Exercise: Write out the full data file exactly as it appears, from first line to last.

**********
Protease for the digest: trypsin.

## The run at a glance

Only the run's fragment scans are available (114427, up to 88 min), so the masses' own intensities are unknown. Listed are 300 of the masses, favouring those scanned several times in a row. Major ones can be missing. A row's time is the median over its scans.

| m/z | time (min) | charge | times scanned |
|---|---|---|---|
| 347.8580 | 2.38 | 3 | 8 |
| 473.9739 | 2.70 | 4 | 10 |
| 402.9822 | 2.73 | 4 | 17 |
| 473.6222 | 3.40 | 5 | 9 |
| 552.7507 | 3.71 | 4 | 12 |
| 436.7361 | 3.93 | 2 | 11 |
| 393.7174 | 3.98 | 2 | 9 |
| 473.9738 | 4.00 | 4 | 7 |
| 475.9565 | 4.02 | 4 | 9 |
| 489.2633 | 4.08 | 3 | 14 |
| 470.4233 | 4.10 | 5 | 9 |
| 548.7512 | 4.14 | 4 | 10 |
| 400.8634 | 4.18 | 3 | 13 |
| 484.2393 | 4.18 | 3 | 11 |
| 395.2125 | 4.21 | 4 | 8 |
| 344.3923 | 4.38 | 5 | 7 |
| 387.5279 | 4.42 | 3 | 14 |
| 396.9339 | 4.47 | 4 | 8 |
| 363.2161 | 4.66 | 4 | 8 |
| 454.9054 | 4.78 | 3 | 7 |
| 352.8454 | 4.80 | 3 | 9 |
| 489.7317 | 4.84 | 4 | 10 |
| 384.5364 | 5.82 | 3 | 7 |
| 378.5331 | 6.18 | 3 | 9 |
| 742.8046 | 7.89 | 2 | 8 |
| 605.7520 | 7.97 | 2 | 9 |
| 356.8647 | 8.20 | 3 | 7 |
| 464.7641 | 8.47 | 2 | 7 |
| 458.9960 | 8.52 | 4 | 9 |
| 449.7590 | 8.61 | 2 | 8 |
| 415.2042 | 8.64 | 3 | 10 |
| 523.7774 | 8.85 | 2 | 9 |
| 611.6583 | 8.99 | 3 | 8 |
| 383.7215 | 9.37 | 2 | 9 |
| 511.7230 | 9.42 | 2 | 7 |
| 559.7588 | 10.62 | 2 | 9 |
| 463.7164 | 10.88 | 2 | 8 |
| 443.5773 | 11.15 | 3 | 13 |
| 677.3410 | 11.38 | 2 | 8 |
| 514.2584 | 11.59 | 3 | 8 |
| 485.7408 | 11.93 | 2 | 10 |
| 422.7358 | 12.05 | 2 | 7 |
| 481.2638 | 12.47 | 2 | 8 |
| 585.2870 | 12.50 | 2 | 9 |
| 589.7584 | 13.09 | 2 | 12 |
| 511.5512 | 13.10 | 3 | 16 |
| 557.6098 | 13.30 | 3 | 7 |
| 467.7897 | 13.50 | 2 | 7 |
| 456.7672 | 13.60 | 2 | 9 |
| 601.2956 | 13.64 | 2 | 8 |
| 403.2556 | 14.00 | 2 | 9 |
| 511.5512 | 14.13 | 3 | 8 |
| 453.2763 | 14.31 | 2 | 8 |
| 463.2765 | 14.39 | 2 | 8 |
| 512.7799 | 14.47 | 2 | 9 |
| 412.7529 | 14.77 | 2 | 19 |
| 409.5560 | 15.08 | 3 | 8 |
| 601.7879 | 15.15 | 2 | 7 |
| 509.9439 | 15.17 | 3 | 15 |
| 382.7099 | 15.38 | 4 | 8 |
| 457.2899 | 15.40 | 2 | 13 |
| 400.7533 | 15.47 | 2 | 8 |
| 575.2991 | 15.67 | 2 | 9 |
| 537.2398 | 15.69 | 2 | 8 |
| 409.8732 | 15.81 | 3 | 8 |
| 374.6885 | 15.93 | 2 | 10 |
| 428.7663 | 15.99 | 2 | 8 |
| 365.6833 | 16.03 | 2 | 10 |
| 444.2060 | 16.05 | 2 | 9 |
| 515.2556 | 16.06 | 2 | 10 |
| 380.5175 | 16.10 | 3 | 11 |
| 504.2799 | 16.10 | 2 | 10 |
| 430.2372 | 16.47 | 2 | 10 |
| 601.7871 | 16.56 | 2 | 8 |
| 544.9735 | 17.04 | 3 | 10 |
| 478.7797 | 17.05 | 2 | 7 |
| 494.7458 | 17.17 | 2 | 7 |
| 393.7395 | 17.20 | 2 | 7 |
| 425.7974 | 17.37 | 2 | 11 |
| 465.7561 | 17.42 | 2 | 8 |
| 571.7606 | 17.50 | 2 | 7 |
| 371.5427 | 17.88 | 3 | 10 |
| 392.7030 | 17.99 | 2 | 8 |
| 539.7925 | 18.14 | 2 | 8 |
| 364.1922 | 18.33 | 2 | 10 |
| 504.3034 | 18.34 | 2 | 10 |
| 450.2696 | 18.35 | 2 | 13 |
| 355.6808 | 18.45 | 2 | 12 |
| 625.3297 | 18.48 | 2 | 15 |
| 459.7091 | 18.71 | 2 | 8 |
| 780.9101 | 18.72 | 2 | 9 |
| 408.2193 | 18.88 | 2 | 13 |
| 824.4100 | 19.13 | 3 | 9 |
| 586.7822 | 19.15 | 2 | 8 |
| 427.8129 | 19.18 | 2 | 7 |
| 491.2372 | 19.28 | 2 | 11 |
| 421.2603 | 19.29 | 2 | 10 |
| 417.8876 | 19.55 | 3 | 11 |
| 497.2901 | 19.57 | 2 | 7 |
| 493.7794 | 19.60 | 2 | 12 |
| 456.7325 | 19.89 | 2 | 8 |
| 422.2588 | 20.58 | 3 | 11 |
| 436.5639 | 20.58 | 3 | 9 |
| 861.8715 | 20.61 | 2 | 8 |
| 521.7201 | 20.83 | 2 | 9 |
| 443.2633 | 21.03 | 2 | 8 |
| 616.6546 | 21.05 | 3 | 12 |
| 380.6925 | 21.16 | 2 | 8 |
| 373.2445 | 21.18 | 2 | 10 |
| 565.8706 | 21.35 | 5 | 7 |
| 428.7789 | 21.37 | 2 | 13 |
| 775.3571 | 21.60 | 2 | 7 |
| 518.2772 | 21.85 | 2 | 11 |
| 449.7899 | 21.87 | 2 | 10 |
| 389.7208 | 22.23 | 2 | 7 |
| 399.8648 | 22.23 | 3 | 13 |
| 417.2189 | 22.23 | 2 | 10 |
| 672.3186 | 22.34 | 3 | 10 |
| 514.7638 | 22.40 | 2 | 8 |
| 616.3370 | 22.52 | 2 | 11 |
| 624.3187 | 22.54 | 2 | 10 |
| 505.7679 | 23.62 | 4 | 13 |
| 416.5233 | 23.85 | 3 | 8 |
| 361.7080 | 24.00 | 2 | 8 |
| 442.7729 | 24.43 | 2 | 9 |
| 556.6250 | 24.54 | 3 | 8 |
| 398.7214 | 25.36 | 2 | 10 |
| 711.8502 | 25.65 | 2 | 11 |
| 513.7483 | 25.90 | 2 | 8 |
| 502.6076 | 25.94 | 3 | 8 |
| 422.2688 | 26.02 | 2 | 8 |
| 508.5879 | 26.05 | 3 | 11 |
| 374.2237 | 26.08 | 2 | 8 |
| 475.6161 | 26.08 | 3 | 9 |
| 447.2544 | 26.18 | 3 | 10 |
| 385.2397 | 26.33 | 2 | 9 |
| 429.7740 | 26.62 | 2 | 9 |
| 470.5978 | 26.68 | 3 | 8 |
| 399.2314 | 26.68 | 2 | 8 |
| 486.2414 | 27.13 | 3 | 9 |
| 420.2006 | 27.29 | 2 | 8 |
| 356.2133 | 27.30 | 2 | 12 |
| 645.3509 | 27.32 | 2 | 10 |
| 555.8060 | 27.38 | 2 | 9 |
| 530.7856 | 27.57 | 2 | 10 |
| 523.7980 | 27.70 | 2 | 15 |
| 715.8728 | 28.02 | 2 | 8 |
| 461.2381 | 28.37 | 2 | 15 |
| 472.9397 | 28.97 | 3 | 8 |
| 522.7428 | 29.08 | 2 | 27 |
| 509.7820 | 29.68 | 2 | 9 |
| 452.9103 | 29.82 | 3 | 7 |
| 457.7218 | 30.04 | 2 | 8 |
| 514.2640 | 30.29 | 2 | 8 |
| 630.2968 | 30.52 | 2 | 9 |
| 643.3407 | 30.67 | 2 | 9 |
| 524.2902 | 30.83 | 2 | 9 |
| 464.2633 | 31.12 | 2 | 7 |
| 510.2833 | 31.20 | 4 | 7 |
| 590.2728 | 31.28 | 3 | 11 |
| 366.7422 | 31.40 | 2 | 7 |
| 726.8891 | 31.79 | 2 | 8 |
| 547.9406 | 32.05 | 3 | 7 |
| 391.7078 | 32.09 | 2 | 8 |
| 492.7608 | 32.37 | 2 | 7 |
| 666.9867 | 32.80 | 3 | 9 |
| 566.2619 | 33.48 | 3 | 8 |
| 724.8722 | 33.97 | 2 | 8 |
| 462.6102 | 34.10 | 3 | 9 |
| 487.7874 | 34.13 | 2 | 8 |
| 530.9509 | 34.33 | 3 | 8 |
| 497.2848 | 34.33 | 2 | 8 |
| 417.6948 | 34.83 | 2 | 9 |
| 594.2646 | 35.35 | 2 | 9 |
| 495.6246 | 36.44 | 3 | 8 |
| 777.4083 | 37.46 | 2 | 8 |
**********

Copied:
Protease for the digest: trypsin.

## The run at a glance

Only the run's fragment scans are available (114427, up to 88 min), so the masses' own intensities are unknown. Listed are 300 of the masses, favouring those scanned several times in a row. Major ones can be missing. A row's time is the median over its scans.

| m/z | time (min) | charge | times scanned |
|---|---|---|---|
| 347.8580 | 2.38 | 3 | 8 |
| 473.9739 | 2.70 | 4 | 10 |
| 402.9822 | 2.73 | 4 | 17 |
| 473.6222 | 3.40 | 5 | 9 |
| 552.7507 | 3.71 | 4 | 12 |
| 436.7361 | 3.93 | 2 | 11 |
| 393.7174 | 3.98 | 2 | 9 |
| 473.9738 | 4.00 | 4 | 7 |
| 475.9565 | 4.02 | 4 | 9 |
| 489.2633 | 4.08 | 3 | 14 |
| 470.4233 | 4.10 | 5 | 9 |
| 548.7512 | 4.14 | 4 | 10 |
| 400.8634 | 4.18 | 3 | 13 |
| 484.2393 | 4.18 | 3 | 11 |
| 395.2125 | 4.21 | 4 | 8 |
| 344.3923 | 4.38 | 5 | 7 |
| 387.5279 | 4.42 | 3 | 14 |
| 396.9339 | 4.47 | 4 | 8 |
| 363.2161 | 4.66 | 4 | 8 |
| 454.9054 | 4.78 | 3 | 7 |
| 352.8454 | 4.80 | 3 | 9 |
| 489.7317 | 4.84 | 4 | 10 |
| 384.5364 | 5.82 | 3 | 7 |
| 378.5331 | 6.18 | 3 | 9 |
| 742.8046 | 7.89 | 2 | 8 |
| 605.7520 | 7.97 | 2 | 9 |
| 356.8647 | 8.20 | 3 | 7 |
| 464.7641 | 8.47 | 2 | 7 |
| 458.9960 | 8.52 | 4 | 9 |
| 449.7590 | 8.61 | 2 | 8 |
| 415.2042 | 8.64 | 3 | 10 |
| 523.7774 | 8.85 | 2 | 9 |
| 611.6583 | 8.99 | 3 | 8 |
| 383.7215 | 9.37 | 2 | 9 |
| 511.7230 | 9.42 | 2 | 7 |
| 559.7588 | 10.62 | 2 | 9 |
| 463.7164 | 10.88 | 2 | 8 |
| 443.5773 | 11.15 | 3 | 13 |
| 677.3410 | 11.38 | 2 | 8 |
| 514.2584 | 11.59 | 3 | 8 |
| 485.7408 | 11.93 | 2 | 10 |
| 422.7358 | 12.05 | 2 | 7 |
| 481.2638 | 12.47 | 2 | 8 |
| 585.2870 | 12.50 | 2 | 9 |
| 589.7584 | 13.09 | 2 | 12 |
| 511.5512 | 13.10 | 3 | 16 |
| 557.6098 | 13.30 | 3 | 7 |
| 467.7897 | 13.50 | 2 | 7 |
| 456.7672 | 13.60 | 2 | 9 |
| 601.2956 | 13.64 | 2 | 8 |
| 403.2556 | 14.00 | 2 | 9 |
| 511.5512 | 14.13 | 3 | 8 |
| 453.2763 | 14.31 | 2 | 8 |
| 463.2765 | 14.39 | 2 | 8 |
| 512.7799 | 14.47 | 2 | 9 |
| 412.7529 | 14.77 | 2 | 19 |
| 409.5560 | 15.08 | 3 | 8 |
| 601.7879 | 15.15 | 2 | 7 |
| 509.9439 | 15.17 | 3 | 15 |
| 382.7099 | 15.38 | 4 | 8 |
| 457.2899 | 15.40 | 2 | 13 |
| 400.7533 | 15.47 | 2 | 8 |
| 575.2991 | 15.67 | 2 | 9 |
| 537.2398 | 15.69 | 2 | 8 |
| 409.8732 | 15.81 | 3 | 8 |
| 374.6885 | 15.93 | 2 | 10 |
| 428.7663 | 15.99 | 2 | 8 |
| 365.6833 | 16.03 | 2 | 10 |
| 444.2060 | 16.05 | 2 | 9 |
| 515.2556 | 16.06 | 2 | 10 |
| 380.5175 | 16.10 | 3 | 11 |
| 504.2799 | 16.10 | 2 | 10 |
| 430.2372 | 16.47 | 2 | 10 |
| 601.7871 | 16.56 | 2 | 8 |
| 544.9735 | 17.04 | 3 | 10 |
| 478.7797 | 17.05 | 2 | 7 |
| 494.7458 | 17.17 | 2 | 7 |
| 393.7395 | 17.20 | 2 | 7 |
| 425.7974 | 17.37 | 2 | 11 |
| 465.7561 | 17.42 | 2 | 8 |
| 571.7606 | 17.50 | 2 | 7 |
| 371.5427 | 17.88 | 3 | 10 |
| 392.7030 | 17.99 | 2 | 8 |
| 539.7925 | 18.14 | 2 | 8 |
| 364.1922 | 18.33 | 2 | 10 |
| 504.3034 | 18.34 | 2 | 10 |
| 450.2696 | 18.35 | 2 | 13 |
| 355.6808 | 18.45 | 2 | 12 |
| 625.3297 | 18.48 | 2 | 15 |
| 459.7091 | 18.71 | 2 | 8 |
| 780.9101 | 18.72 | 2 | 9 |
| 408.2193 | 18.88 | 2 | 13 |
| 824.4100 | 19.13 | 3 | 9 |
| 586.7822 | 19.15 | 2 | 8 |
| 427.8129 | 19.18 | 2 | 7 |
| 491.2372 | 19.28 | 2 | 11 |
| 421.2603 | 19.29 | 2 | 10 |
| 417.8876 | 19.55 | 3 | 11 |
| 497.2901 | 19.57 | 2 | 7 |
| 493.7794 | 19.60 | 2 | 12 |
| 456.7325 | 19.89 | 2 | 8 |
| 422.2588 | 20.58 | 3 | 11 |
| 436.5639 | 20.58 | 3 | 9 |
| 861.8715 | 20.61 | 2 | 8 |
| 521.7201 | 20.83 | 2 | 9 |
| 443.2633 | 21.03 | 2 | 8 |
| 616.6546 | 21.05 | 3 | 12 |
| 380.6925 | 21.16 | 2 | 8 |
| 373.2445 | 21.18 | 2 | 10 |
| 565.8706 | 21.35 | 5 | 7 |
| 428.7789 | 21.37 | 2 | 13 |
| 775.3571 | 21.60 | 2 | 7 |
| 518.2772 | 21.85 | 2 | 11 |
| 449.7899 | 21.87 | 2 | 10 |
| 389.7208 | 22.23 | 2 | 7 |
| 399.8648 | 22.23 | 3 | 13 |
| 417.2189 | 22.23 | 2 | 10 |
| 672.3186 | 22.34 | 3 | 10 |
| 514.7638 | 22.40 | 2 | 8 |
| 616.3370 | 22.52 | 2 | 11 |
| 624.3187 | 22.54 | 2 | 10 |
| 505.7679 | 23.62 | 4 | 13 |
| 416.5233 | 23.85 | 3 | 8 |
| 361.7080 | 24.00 | 2 | 8 |
| 442.7729 | 24.43 | 2 | 9 |
| 556.6250 | 24.54 | 3 | 8 |
| 398.7214 | 25.36 | 2 | 10 |
| 711.8502 | 25.65 | 2 | 11 |
| 513.7483 | 25.90 | 2 | 8 |
| 502.6076 | 25.94 | 3 | 8 |
| 422.2688 | 26.02 | 2 | 8 |
| 508.5879 | 26.05 | 3 | 11 |
| 374.2237 | 26.08 | 2 | 8 |
| 475.6161 | 26.08 | 3 | 9 |
| 447.2544 | 26.18 | 3 | 10 |
| 385.2397 | 26.33 | 2 | 9 |
| 429.7740 | 26.62 | 2 | 9 |
| 470.5978 | 26.68 | 3 | 8 |
| 399.2314 | 26.68 | 2 | 8 |
| 486.2414 | 27.13 | 3 | 9 |
| 420.2006 | 27.29 | 2 | 8 |
| 356.2133 | 27.30 | 2 | 12 |
| 645.3509 | 27.32 | 2 | 10 |
| 555.8060 | 27.38 | 2 | 9 |
| 530.7856 | 27.57 | 2 | 10 |
| 523.7980 | 27.70 | 2 | 15 |
| 715.8728 | 28.02 | 2 | 8 |
| 461.2381 | 28.37 | 2 | 15 |
| 472.9397 | 28.97 | 3 | 8 |
| 522.7428 | 29.08 | 2 | 27 |
| 509.7820 | 29.68 | 2 | 9 |
| 452.9103 | 29.82 | 3 | 7 |
| 457.7218 | 30.04 | 2 | 8 |
| 514.2640 | 30.29 | 2 | 8 |
| 630.2968 | 30.52 | 2 | 9 |
| 643.3407 | 30.67 | 2 | 9 |
| 524.2902 | 30.83 | 2 | 9 |
| 464.2633 | 31.12 | 2 | 7 |
| 510.2833 | 31.20 | 4 | 7 |
| 590.2728 | 31.28 | 3 | 11 |
| 366.7422 | 31.40 | 2 | 7 |
| 726.8891 | 31.79 | 2 | 8 |
| 547.9406 | 32.05 | 3 | 7 |
| 391.7078 | 32.09 | 2 | 8 |
| 492.7608 | 32.37 | 2 | 7 |
| 666.9867 | 32.80 | 3 | 9 |
| 566.2619 | 33.48 | 3 | 8 |
| 724.8722 | 33.97 | 2 | 8 |
| 462.6102 | 34.10 | 3 | 9 |
| 487.7874 | 34.13 | 2 | 8 |
| 530.9509 | 34.33 | 3 | 8 |
| 497.2848 | 34.33 | 2 | 8 |
| 417.6948 | 34.83 | 2 | 9 |
| 594.2646 | 35.35 | 2 | 9 |
| 495.6246 | 36.44 | 3 | 8 |
| 777.4083 | 37.46 | 2 | 8 |